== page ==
Overview: High-intensity interval training (HIIT) burns more fat than aerobic exercise, a new study finds.
Source: Victoria University Melbourne
“If that stubborn body fat doesn’t go away, consider adding High-Intensity-Interval-Training or HIIT to your exercise routine,” says Professor Zeljko Pedisic of Victoria University, Melbourne.
HIIT boosts fat burning more than aerobic exercise, finds a study published in the British Journal of Sports Medicine.
How was the research conducted?
The study authors pooled the results of 18 controlled intervention studies on the effects of HIIT on the rate of fat burning during exercise.
The intervention studies included a total of 511 adult participants who engaged in supervised HIIT, moderate-intensity aerobic exercise, or a no-exercise control group.
The duration of the exercise interventions ranged from 2 to 14 weeks. In almost all studies, participants did three HIIT sessions per week.
What are the main findings?
A few sessions of HIIT a week will turn your body into a fat-burning “machine”. HIIT makes you burn more fat, not only during the HIIT sessions, but also during other forms of physical activity, such as brisk walking, swimming and sports.
Fat metabolism will improve after just four weeks of HIIT, and it will continue to improve over time.
After 12 weeks of HIIT, every minute of physical activity is expected to burn 0.13 grams of extra fat. For someone who does 150 minutes of exercise a week, this can lead to about 10 kg of extra fat burning in a decade.
Overweight individuals can expect a greater increase in fat burning compared to individuals of “normal” weight.
While individuals could also improve fat metabolism by participating in aerobic exercise (eg jogging), this would require a much greater time commitment and the improvements would be smaller.
Why is this important?
These findings could help more than two billion overweight people worldwide (link is external) to improve their fat metabolism and reduce weight.
They can also help billions of others avoid unwanted weight gain over time.
“According to the recent Worldwide Survey of Fitness Trends (link is external), HIIT is one of the most popular types of workouts. If you’re not already doing it, maybe you should give it a try,” concludes Professor Pedisic.
About this movement research news
Author: press office
Source: Victoria University Melbourne
Contact: Press Office – Victoria University Melbourne
Image: The image is in the public domain
Original research: Closed access.
“Effects of high-intensity interval training (HIIT) and sprint interval training (SIT) on fat oxidation during exercise: a systematic review and meta-analysis” by Muhammed M Atakan et al. British Journal of Sports Medicine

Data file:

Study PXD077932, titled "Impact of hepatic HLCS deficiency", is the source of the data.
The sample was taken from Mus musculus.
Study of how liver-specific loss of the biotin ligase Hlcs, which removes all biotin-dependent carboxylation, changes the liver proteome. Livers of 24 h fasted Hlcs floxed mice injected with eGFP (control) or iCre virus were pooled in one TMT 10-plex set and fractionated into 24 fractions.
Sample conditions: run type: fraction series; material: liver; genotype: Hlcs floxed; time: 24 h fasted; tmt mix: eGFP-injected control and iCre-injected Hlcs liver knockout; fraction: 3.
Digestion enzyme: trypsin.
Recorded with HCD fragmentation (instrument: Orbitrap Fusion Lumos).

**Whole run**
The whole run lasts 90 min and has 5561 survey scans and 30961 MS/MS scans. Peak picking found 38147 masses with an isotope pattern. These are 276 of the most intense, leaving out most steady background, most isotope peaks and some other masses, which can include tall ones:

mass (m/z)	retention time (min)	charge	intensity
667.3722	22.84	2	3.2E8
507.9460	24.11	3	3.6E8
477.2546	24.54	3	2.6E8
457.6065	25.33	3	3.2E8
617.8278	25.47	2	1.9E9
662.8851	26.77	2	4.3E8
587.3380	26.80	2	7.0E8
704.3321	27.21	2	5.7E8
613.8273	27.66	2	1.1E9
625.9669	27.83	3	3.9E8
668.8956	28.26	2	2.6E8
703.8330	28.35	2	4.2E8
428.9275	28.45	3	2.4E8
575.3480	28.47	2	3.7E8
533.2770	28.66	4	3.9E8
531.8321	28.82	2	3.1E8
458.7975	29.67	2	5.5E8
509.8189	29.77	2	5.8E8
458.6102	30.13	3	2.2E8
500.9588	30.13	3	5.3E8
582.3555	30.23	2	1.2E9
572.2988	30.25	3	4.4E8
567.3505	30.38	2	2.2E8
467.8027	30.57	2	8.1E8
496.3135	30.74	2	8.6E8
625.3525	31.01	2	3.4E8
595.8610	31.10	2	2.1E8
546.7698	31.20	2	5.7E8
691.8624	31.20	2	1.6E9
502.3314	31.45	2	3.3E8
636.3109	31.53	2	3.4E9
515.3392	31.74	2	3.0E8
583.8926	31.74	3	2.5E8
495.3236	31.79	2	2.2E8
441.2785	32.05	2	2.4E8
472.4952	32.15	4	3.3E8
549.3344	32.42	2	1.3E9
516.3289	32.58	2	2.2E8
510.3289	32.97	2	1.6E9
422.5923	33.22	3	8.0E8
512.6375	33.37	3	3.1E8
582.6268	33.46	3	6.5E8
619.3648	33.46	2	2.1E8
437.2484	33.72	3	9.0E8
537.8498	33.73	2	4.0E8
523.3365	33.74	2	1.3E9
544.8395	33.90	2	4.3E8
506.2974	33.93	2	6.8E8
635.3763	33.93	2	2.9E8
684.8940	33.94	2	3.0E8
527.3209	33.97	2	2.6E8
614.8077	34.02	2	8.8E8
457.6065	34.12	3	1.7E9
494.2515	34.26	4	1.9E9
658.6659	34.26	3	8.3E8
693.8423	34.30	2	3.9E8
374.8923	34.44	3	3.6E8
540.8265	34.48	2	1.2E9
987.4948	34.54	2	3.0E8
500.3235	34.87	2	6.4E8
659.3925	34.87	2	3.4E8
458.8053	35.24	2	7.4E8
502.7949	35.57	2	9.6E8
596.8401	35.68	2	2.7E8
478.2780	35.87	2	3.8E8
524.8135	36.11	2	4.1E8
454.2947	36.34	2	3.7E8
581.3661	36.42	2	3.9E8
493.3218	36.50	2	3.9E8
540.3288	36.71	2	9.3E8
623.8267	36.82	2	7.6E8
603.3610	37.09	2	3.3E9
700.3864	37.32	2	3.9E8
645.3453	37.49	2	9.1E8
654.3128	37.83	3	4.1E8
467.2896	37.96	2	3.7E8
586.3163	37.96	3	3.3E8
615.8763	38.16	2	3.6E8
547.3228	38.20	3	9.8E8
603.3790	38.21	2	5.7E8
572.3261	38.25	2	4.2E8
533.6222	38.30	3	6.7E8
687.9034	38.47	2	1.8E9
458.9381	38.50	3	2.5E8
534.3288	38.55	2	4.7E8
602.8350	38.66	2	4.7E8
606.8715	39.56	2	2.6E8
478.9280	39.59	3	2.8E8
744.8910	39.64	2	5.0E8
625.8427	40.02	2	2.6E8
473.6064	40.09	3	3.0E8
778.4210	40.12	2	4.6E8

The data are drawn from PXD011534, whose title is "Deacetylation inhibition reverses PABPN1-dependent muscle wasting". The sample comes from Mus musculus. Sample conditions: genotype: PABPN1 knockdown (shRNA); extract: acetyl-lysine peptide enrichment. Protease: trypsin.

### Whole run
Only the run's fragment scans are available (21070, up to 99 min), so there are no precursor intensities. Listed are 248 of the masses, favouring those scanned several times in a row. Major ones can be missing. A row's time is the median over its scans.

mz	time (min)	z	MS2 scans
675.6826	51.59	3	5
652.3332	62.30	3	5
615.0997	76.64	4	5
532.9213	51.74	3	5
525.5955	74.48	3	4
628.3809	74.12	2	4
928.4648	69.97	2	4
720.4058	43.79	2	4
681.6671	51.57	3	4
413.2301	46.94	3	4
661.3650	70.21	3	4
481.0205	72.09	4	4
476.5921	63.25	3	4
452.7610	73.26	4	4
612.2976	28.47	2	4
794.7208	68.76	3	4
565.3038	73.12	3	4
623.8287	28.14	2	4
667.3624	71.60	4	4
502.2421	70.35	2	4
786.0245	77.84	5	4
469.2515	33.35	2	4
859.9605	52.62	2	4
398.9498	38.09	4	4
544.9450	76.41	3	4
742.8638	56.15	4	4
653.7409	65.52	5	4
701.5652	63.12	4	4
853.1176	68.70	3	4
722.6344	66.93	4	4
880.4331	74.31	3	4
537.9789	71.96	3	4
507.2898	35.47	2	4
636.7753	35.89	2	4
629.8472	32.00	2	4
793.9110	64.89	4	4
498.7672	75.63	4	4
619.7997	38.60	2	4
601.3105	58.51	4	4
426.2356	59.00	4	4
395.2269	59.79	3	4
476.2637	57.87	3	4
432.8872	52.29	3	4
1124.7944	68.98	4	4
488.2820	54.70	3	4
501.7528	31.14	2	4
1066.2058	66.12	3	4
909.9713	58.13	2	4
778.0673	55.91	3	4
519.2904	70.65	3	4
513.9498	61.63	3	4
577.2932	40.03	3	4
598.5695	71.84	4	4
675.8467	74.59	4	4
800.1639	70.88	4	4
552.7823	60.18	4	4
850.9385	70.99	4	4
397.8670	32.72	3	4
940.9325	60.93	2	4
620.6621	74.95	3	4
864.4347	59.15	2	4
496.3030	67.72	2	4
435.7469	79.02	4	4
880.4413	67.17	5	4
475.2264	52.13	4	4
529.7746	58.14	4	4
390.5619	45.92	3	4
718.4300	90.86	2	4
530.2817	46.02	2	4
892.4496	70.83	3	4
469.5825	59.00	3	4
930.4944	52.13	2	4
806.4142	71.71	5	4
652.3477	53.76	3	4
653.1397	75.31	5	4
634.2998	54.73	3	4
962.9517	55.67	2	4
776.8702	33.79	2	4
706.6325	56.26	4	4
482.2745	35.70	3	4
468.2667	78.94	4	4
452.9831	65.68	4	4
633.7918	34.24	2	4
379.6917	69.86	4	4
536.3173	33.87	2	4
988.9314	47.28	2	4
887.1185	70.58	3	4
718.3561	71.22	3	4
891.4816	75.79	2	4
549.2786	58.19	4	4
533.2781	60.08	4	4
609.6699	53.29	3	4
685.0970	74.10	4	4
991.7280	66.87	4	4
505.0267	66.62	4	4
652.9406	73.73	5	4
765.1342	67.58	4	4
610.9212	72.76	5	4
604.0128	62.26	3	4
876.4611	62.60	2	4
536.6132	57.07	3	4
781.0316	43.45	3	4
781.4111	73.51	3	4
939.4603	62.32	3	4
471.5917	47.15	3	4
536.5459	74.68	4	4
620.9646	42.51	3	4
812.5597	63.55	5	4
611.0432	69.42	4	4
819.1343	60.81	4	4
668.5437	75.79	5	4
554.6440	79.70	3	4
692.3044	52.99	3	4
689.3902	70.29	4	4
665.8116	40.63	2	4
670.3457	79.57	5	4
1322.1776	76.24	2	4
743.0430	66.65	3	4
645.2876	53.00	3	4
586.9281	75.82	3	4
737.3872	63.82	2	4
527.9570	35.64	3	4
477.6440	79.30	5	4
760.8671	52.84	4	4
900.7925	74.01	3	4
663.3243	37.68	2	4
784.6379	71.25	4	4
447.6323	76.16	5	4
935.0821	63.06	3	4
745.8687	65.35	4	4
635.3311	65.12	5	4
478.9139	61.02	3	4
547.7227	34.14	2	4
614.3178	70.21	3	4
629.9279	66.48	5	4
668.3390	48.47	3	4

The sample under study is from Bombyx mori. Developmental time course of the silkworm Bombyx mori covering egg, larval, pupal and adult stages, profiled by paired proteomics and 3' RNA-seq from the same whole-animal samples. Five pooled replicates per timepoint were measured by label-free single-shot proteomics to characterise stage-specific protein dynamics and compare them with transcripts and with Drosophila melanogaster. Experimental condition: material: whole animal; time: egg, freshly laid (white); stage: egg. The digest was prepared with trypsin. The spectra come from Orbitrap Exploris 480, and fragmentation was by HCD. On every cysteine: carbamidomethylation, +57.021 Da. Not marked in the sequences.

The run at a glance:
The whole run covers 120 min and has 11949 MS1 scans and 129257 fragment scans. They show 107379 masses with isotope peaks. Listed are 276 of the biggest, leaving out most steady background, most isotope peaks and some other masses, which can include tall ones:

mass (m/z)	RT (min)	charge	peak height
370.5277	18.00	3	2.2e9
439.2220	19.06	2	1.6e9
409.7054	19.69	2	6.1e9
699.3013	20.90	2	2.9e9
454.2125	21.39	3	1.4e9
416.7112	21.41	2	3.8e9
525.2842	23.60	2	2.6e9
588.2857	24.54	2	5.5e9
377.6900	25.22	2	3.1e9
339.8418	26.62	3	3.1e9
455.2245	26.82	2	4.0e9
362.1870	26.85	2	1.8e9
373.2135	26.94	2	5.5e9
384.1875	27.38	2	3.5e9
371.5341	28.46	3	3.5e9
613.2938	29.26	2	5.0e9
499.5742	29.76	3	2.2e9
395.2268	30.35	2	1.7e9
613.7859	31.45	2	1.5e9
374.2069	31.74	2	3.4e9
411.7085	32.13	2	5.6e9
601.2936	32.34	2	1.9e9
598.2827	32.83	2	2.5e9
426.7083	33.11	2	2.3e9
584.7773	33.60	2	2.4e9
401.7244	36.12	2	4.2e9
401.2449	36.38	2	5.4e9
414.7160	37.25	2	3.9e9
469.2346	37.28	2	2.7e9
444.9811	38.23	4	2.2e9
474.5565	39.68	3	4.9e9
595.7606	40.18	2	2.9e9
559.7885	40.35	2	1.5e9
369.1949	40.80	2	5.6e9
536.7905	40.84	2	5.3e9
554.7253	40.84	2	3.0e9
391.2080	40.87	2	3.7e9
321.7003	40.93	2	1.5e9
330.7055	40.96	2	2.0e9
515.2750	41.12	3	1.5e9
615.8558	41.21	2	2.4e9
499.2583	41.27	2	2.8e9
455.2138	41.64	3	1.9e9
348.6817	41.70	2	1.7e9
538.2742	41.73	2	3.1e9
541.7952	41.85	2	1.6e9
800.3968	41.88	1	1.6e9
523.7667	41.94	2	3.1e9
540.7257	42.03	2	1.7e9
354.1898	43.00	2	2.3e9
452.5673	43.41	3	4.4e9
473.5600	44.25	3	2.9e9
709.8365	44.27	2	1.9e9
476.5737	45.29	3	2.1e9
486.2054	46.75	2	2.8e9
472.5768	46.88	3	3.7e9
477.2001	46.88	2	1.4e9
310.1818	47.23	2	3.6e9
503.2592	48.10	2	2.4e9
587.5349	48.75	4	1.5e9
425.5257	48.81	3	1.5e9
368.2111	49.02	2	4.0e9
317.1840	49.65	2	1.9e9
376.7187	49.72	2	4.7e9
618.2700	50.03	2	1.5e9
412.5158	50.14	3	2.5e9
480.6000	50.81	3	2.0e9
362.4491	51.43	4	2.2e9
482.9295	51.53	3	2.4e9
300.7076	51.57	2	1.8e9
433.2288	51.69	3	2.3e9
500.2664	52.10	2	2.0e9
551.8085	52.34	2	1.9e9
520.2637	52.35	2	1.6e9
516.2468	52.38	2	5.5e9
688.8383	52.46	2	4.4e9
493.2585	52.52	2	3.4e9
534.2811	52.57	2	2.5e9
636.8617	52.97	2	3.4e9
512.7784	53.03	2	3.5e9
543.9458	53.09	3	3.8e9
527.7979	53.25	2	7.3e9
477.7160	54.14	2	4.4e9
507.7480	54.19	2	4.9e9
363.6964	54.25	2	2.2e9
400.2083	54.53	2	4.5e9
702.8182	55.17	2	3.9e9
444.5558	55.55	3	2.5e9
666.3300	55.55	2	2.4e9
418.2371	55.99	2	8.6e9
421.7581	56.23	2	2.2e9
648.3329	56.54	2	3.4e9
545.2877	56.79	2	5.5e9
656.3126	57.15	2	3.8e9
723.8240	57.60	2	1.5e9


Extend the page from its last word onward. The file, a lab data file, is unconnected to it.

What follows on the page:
Effects of high-intensity interval training (HIIT) and sprint interval training (SIT) on fat oxidation during exercise: a systematic review and meta-analysis
Exploring the effects of high-intensity interval training (HIIT) and sprint interval training (SIT) on exercise fat oxidation (FatOx) and how they relate to the effects of moderate-intensity continuous training (MICT).
Systematic review and meta-analysis.
Academic Search Ultimate, CINAHL, networked digital library of dissertations and dissertations, open access dissertations and dissertations, open dissertations, PubMed/MEDLINE, Scopus, SPORTDiscus, and Web of Science.
Eligibility Criteria for Selecting Studies
Cross-group studies, involving adult participants who were not trained athletes, and evaluating effects of HIIT or SIT on FatOx (versus no exercise or MICT) were included.
Eighteen studies of fair to good quality were included; nine compare HIIT or SIT with no exercise and eleven compare HIIT or SIT with MICT. A significant pooled effect of this type of interval training on FatOx was found (mean difference in g/min (MD)=0.08; 95% confidence interval (CI) 0.04 to 0.12; p<0.001). Significant effects were found for training schedules lasting 4 weeks, and they increased with each additional training week (b= 0.01; 95% CI 0.00 to 0.02; p=0.003). HIIT and/or SIT were slightly more effective than MICT (MD=0.03; 95% CI 0.01 to 0.05; p=0.005). The effects on FatOx were greater in overweight/obese subjects.
Participation in HIIT or SIT may improve FatOx, with greater effects expected for longer exercise regimens and overweight/obese individuals. While some of the effects may seem small, they can be important in holistic approaches to improve metabolic health and manage obesity.